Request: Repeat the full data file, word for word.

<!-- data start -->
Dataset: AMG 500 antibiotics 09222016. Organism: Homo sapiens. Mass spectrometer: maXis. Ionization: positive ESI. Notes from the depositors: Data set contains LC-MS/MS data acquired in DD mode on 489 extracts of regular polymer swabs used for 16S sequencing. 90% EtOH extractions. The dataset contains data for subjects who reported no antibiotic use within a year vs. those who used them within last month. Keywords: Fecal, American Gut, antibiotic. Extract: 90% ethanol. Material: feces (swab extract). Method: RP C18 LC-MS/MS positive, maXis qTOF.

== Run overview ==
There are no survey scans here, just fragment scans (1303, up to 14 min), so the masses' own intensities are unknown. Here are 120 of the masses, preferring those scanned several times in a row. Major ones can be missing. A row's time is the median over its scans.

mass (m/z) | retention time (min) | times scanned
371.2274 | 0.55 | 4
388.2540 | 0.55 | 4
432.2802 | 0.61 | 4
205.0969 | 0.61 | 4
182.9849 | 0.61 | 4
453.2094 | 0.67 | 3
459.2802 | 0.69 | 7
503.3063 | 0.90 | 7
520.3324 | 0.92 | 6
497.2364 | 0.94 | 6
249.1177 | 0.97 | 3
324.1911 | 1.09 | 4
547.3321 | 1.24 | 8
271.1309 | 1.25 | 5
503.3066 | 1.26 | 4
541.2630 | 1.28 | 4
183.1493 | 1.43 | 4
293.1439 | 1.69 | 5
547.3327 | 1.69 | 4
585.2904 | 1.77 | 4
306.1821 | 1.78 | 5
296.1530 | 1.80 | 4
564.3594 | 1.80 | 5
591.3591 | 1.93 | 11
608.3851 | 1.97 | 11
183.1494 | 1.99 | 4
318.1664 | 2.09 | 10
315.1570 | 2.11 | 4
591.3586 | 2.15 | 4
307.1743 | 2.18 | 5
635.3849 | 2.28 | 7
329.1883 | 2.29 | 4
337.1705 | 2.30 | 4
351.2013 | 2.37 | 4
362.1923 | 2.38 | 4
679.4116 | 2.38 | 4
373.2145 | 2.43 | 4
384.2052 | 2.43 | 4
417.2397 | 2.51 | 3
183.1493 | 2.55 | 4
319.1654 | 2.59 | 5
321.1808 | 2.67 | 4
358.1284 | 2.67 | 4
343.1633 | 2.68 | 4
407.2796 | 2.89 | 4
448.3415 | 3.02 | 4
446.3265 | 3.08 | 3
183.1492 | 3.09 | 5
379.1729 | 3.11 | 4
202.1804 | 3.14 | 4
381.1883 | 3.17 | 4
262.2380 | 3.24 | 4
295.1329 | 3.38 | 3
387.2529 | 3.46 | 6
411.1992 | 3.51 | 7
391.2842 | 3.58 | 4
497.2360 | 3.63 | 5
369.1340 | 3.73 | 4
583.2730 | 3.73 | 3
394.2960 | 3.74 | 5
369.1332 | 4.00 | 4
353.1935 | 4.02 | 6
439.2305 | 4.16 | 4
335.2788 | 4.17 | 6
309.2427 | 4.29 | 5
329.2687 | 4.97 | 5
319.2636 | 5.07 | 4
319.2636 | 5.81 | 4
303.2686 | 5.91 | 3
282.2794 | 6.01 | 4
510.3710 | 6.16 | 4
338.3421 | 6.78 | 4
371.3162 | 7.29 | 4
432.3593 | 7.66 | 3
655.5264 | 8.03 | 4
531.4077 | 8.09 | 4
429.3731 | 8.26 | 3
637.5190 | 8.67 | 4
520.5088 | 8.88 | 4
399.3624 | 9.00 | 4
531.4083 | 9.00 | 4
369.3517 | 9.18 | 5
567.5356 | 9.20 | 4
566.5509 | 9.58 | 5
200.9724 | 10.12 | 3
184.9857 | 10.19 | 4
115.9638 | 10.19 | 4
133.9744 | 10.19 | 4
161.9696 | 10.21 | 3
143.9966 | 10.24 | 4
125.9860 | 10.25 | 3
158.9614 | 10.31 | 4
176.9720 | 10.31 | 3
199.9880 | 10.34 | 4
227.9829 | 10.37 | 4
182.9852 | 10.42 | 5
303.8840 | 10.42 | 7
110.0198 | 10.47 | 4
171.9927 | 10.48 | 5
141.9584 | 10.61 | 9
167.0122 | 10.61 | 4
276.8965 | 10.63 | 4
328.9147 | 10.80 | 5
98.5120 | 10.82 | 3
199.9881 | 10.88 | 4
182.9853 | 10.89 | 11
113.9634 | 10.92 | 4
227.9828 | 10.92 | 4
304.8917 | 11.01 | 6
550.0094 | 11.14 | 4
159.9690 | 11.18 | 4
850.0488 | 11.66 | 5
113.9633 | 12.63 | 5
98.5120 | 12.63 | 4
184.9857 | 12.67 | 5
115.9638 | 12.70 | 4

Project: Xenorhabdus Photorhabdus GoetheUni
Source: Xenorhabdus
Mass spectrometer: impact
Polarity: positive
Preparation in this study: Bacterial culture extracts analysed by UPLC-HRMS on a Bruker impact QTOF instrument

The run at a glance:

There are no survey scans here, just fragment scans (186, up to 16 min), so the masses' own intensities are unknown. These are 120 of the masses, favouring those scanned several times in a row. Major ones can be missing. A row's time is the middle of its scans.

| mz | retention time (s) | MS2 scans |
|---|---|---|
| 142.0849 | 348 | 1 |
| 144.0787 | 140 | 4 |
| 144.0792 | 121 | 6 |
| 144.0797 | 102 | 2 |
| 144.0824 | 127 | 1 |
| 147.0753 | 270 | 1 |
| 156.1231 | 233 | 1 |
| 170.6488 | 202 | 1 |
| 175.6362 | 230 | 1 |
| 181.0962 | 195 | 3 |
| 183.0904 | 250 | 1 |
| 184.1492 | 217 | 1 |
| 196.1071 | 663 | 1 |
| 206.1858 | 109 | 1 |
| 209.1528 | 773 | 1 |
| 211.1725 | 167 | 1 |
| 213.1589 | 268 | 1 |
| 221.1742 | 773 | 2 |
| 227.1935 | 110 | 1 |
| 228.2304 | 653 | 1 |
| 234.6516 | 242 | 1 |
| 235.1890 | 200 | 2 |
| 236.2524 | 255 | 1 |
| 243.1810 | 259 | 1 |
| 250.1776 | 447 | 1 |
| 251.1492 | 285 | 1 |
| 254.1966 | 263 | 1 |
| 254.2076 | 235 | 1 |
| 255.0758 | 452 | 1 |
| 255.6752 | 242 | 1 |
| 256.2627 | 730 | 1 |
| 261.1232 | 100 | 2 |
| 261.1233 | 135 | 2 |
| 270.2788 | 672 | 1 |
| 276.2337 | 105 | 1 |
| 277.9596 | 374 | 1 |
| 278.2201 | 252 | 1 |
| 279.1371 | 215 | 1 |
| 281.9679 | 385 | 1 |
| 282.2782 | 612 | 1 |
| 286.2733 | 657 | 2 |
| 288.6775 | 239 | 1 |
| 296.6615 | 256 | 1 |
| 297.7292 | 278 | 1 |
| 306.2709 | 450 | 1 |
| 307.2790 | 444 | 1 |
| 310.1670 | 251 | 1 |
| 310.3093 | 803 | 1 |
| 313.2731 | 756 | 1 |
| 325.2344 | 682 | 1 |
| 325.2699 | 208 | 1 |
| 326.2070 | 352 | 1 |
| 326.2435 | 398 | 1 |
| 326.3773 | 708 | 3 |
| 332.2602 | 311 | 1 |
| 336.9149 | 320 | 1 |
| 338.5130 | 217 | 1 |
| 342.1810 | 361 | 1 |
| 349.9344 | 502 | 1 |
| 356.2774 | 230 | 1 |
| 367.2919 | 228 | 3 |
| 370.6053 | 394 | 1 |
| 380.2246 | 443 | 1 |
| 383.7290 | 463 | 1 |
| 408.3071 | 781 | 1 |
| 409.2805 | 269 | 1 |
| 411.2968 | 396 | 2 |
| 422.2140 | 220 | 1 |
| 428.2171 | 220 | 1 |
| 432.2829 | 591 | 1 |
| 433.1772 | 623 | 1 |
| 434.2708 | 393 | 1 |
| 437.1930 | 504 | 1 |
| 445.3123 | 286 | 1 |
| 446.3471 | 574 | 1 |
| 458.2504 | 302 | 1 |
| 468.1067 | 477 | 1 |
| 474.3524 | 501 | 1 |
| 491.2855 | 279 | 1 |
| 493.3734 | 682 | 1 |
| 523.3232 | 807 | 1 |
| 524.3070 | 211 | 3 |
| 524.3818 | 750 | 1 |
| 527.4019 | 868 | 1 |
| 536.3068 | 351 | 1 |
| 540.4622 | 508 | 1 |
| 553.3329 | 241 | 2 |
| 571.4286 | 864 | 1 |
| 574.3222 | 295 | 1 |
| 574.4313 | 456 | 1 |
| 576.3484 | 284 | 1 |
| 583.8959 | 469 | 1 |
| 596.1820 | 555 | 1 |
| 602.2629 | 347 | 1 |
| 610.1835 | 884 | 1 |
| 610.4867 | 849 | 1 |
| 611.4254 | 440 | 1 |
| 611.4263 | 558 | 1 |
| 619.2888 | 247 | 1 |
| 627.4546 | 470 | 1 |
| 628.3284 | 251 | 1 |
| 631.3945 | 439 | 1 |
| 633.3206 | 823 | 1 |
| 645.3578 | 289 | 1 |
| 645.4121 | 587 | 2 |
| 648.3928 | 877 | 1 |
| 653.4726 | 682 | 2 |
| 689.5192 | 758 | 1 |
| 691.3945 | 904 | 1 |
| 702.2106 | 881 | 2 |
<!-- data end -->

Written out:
Dataset: AMG 500 antibiotics 09222016. Organism: Homo sapiens. Mass spectrometer: maXis. Ionization: positive ESI. Notes from the depositors: Data set contains LC-MS/MS data acquired in DD mode on 489 extracts of regular polymer swabs used for 16S sequencing. 90% EtOH extractions. The dataset contains data for subjects who reported no antibiotic use within a year vs. those who used them within last month. Keywords: Fecal, American Gut, antibiotic. Extract: 90% ethanol. Material: feces (swab extract). Method: RP C18 LC-MS/MS positive, maXis qTOF.

== Run overview ==
There are no survey scans here, just fragment scans (1303, up to 14 min), so the masses' own intensities are unknown. Here are 120 of the masses, preferring those scanned several times in a row. Major ones can be missing. A row's time is the median over its scans.

mass (m/z) | retention time (min) | times scanned
371.2274 | 0.55 | 4
388.2540 | 0.55 | 4
432.2802 | 0.61 | 4
205.0969 | 0.61 | 4
182.9849 | 0.61 | 4
453.2094 | 0.67 | 3
459.2802 | 0.69 | 7
503.3063 | 0.90 | 7
520.3324 | 0.92 | 6
497.2364 | 0.94 | 6
249.1177 | 0.97 | 3
324.1911 | 1.09 | 4
547.3321 | 1.24 | 8
271.1309 | 1.25 | 5
503.3066 | 1.26 | 4
541.2630 | 1.28 | 4
183.1493 | 1.43 | 4
293.1439 | 1.69 | 5
547.3327 | 1.69 | 4
585.2904 | 1.77 | 4
306.1821 | 1.78 | 5
296.1530 | 1.80 | 4
564.3594 | 1.80 | 5
591.3591 | 1.93 | 11
608.3851 | 1.97 | 11
183.1494 | 1.99 | 4
318.1664 | 2.09 | 10
315.1570 | 2.11 | 4
591.3586 | 2.15 | 4
307.1743 | 2.18 | 5
635.3849 | 2.28 | 7
329.1883 | 2.29 | 4
337.1705 | 2.30 | 4
351.2013 | 2.37 | 4
362.1923 | 2.38 | 4
679.4116 | 2.38 | 4
373.2145 | 2.43 | 4
384.2052 | 2.43 | 4
417.2397 | 2.51 | 3
183.1493 | 2.55 | 4
319.1654 | 2.59 | 5
321.1808 | 2.67 | 4
358.1284 | 2.67 | 4
343.1633 | 2.68 | 4
407.2796 | 2.89 | 4
448.3415 | 3.02 | 4
446.3265 | 3.08 | 3
183.1492 | 3.09 | 5
379.1729 | 3.11 | 4
202.1804 | 3.14 | 4
381.1883 | 3.17 | 4
262.2380 | 3.24 | 4
295.1329 | 3.38 | 3
387.2529 | 3.46 | 6
411.1992 | 3.51 | 7
391.2842 | 3.58 | 4
497.2360 | 3.63 | 5
369.1340 | 3.73 | 4
583.2730 | 3.73 | 3
394.2960 | 3.74 | 5
369.1332 | 4.00 | 4
353.1935 | 4.02 | 6
439.2305 | 4.16 | 4
335.2788 | 4.17 | 6
309.2427 | 4.29 | 5
329.2687 | 4.97 | 5
319.2636 | 5.07 | 4
319.2636 | 5.81 | 4
303.2686 | 5.91 | 3
282.2794 | 6.01 | 4
510.3710 | 6.16 | 4
338.3421 | 6.78 | 4
371.3162 | 7.29 | 4
432.3593 | 7.66 | 3
655.5264 | 8.03 | 4
531.4077 | 8.09 | 4
429.3731 | 8.26 | 3
637.5190 | 8.67 | 4
520.5088 | 8.88 | 4
399.3624 | 9.00 | 4
531.4083 | 9.00 | 4
369.3517 | 9.18 | 5
567.5356 | 9.20 | 4
566.5509 | 9.58 | 5
200.9724 | 10.12 | 3
184.9857 | 10.19 | 4
115.9638 | 10.19 | 4
133.9744 | 10.19 | 4
161.9696 | 10.21 | 3
143.9966 | 10.24 | 4
125.9860 | 10.25 | 3
158.9614 | 10.31 | 4
176.9720 | 10.31 | 3
199.9880 | 10.34 | 4
227.9829 | 10.37 | 4
182.9852 | 10.42 | 5
303.8840 | 10.42 | 7
110.0198 | 10.47 | 4
171.9927 | 10.48 | 5
141.9584 | 10.61 | 9
167.0122 | 10.61 | 4
276.8965 | 10.63 | 4
328.9147 | 10.80 | 5
98.5120 | 10.82 | 3
199.9881 | 10.88 | 4
182.9853 | 10.89 | 11
113.9634 | 10.92 | 4
227.9828 | 10.92 | 4
304.8917 | 11.01 | 6
550.0094 | 11.14 | 4
159.9690 | 11.18 | 4
850.0488 | 11.66 | 5
113.9633 | 12.63 | 5
98.5120 | 12.63 | 4
184.9857 | 12.67 | 5
115.9638 | 12.70 | 4

Project: Xenorhabdus Photorhabdus GoetheUni
Source: Xenorhabdus
Mass spectrometer: impact
Polarity: positive
Preparation in this study: Bacterial culture extracts analysed by UPLC-HRMS on a Bruker impact QTOF instrument

The run at a glance:

There are no survey scans here, just fragment scans (186, up to 16 min), so the masses' own intensities are unknown. These are 120 of the masses, favouring those scanned several times in a row. Major ones can be missing. A row's time is the middle of its scans.

| mz | retention time (s) | MS2 scans |
|---|---|---|
| 142.0849 | 348 | 1 |
| 144.0787 | 140 | 4 |
| 144.0792 | 121 | 6 |
| 144.0797 | 102 | 2 |
| 144.0824 | 127 | 1 |
| 147.0753 | 270 | 1 |
| 156.1231 | 233 | 1 |
| 170.6488 | 202 | 1 |
| 175.6362 | 230 | 1 |
| 181.0962 | 195 | 3 |
| 183.0904 | 250 | 1 |
| 184.1492 | 217 | 1 |
| 196.1071 | 663 | 1 |
| 206.1858 | 109 | 1 |
| 209.1528 | 773 | 1 |
| 211.1725 | 167 | 1 |
| 213.1589 | 268 | 1 |
| 221.1742 | 773 | 2 |
| 227.1935 | 110 | 1 |
| 228.2304 | 653 | 1 |
| 234.6516 | 242 | 1 |
| 235.1890 | 200 | 2 |
| 236.2524 | 255 | 1 |
| 243.1810 | 259 | 1 |
| 250.1776 | 447 | 1 |
| 251.1492 | 285 | 1 |
| 254.1966 | 263 | 1 |
| 254.2076 | 235 | 1 |
| 255.0758 | 452 | 1 |
| 255.6752 | 242 | 1 |
| 256.2627 | 730 | 1 |
| 261.1232 | 100 | 2 |
| 261.1233 | 135 | 2 |
| 270.2788 | 672 | 1 |
| 276.2337 | 105 | 1 |
| 277.9596 | 374 | 1 |
| 278.2201 | 252 | 1 |
| 279.1371 | 215 | 1 |
| 281.9679 | 385 | 1 |
| 282.2782 | 612 | 1 |
| 286.2733 | 657 | 2 |
| 288.6775 | 239 | 1 |
| 296.6615 | 256 | 1 |
| 297.7292 | 278 | 1 |
| 306.2709 | 450 | 1 |
| 307.2790 | 444 | 1 |
| 310.1670 | 251 | 1 |
| 310.3093 | 803 | 1 |
| 313.2731 | 756 | 1 |
| 325.2344 | 682 | 1 |
| 325.2699 | 208 | 1 |
| 326.2070 | 352 | 1 |
| 326.2435 | 398 | 1 |
| 326.3773 | 708 | 3 |
| 332.2602 | 311 | 1 |
| 336.9149 | 320 | 1 |
| 338.5130 | 217 | 1 |
| 342.1810 | 361 | 1 |
| 349.9344 | 502 | 1 |
| 356.2774 | 230 | 1 |
| 367.2919 | 228 | 3 |
| 370.6053 | 394 | 1 |
| 380.2246 | 443 | 1 |
| 383.7290 | 463 | 1 |
| 408.3071 | 781 | 1 |
| 409.2805 | 269 | 1 |
| 411.2968 | 396 | 2 |
| 422.2140 | 220 | 1 |
| 428.2171 | 220 | 1 |
| 432.2829 | 591 | 1 |
| 433.1772 | 623 | 1 |
| 434.2708 | 393 | 1 |
| 437.1930 | 504 | 1 |
| 445.3123 | 286 | 1 |
| 446.3471 | 574 | 1 |
| 458.2504 | 302 | 1 |
| 468.1067 | 477 | 1 |
| 474.3524 | 501 | 1 |
| 491.2855 | 279 | 1 |
| 493.3734 | 682 | 1 |
| 523.3232 | 807 | 1 |
| 524.3070 | 211 | 3 |
| 524.3818 | 750 | 1 |
| 527.4019 | 868 | 1 |
| 536.3068 | 351 | 1 |
| 540.4622 | 508 | 1 |
| 553.3329 | 241 | 2 |
| 571.4286 | 864 | 1 |
| 574.3222 | 295 | 1 |
| 574.4313 | 456 | 1 |
| 576.3484 | 284 | 1 |
| 583.8959 | 469 | 1 |
| 596.1820 | 555 | 1 |
| 602.2629 | 347 | 1 |
| 610.1835 | 884 | 1 |
| 610.4867 | 849 | 1 |
| 611.4254 | 440 | 1 |
| 611.4263 | 558 | 1 |
| 619.2888 | 247 | 1 |
| 627.4546 | 470 | 1 |
| 628.3284 | 251 | 1 |
| 631.3945 | 439 | 1 |
| 633.3206 | 823 | 1 |
| 645.3578 | 289 | 1 |
| 645.4121 | 587 | 2 |
| 648.3928 | 877 | 1 |
| 653.4726 | 682 | 2 |
| 689.5192 | 758 | 1 |
| 691.3945 | 904 | 1 |
| 702.2106 | 881 | 2 |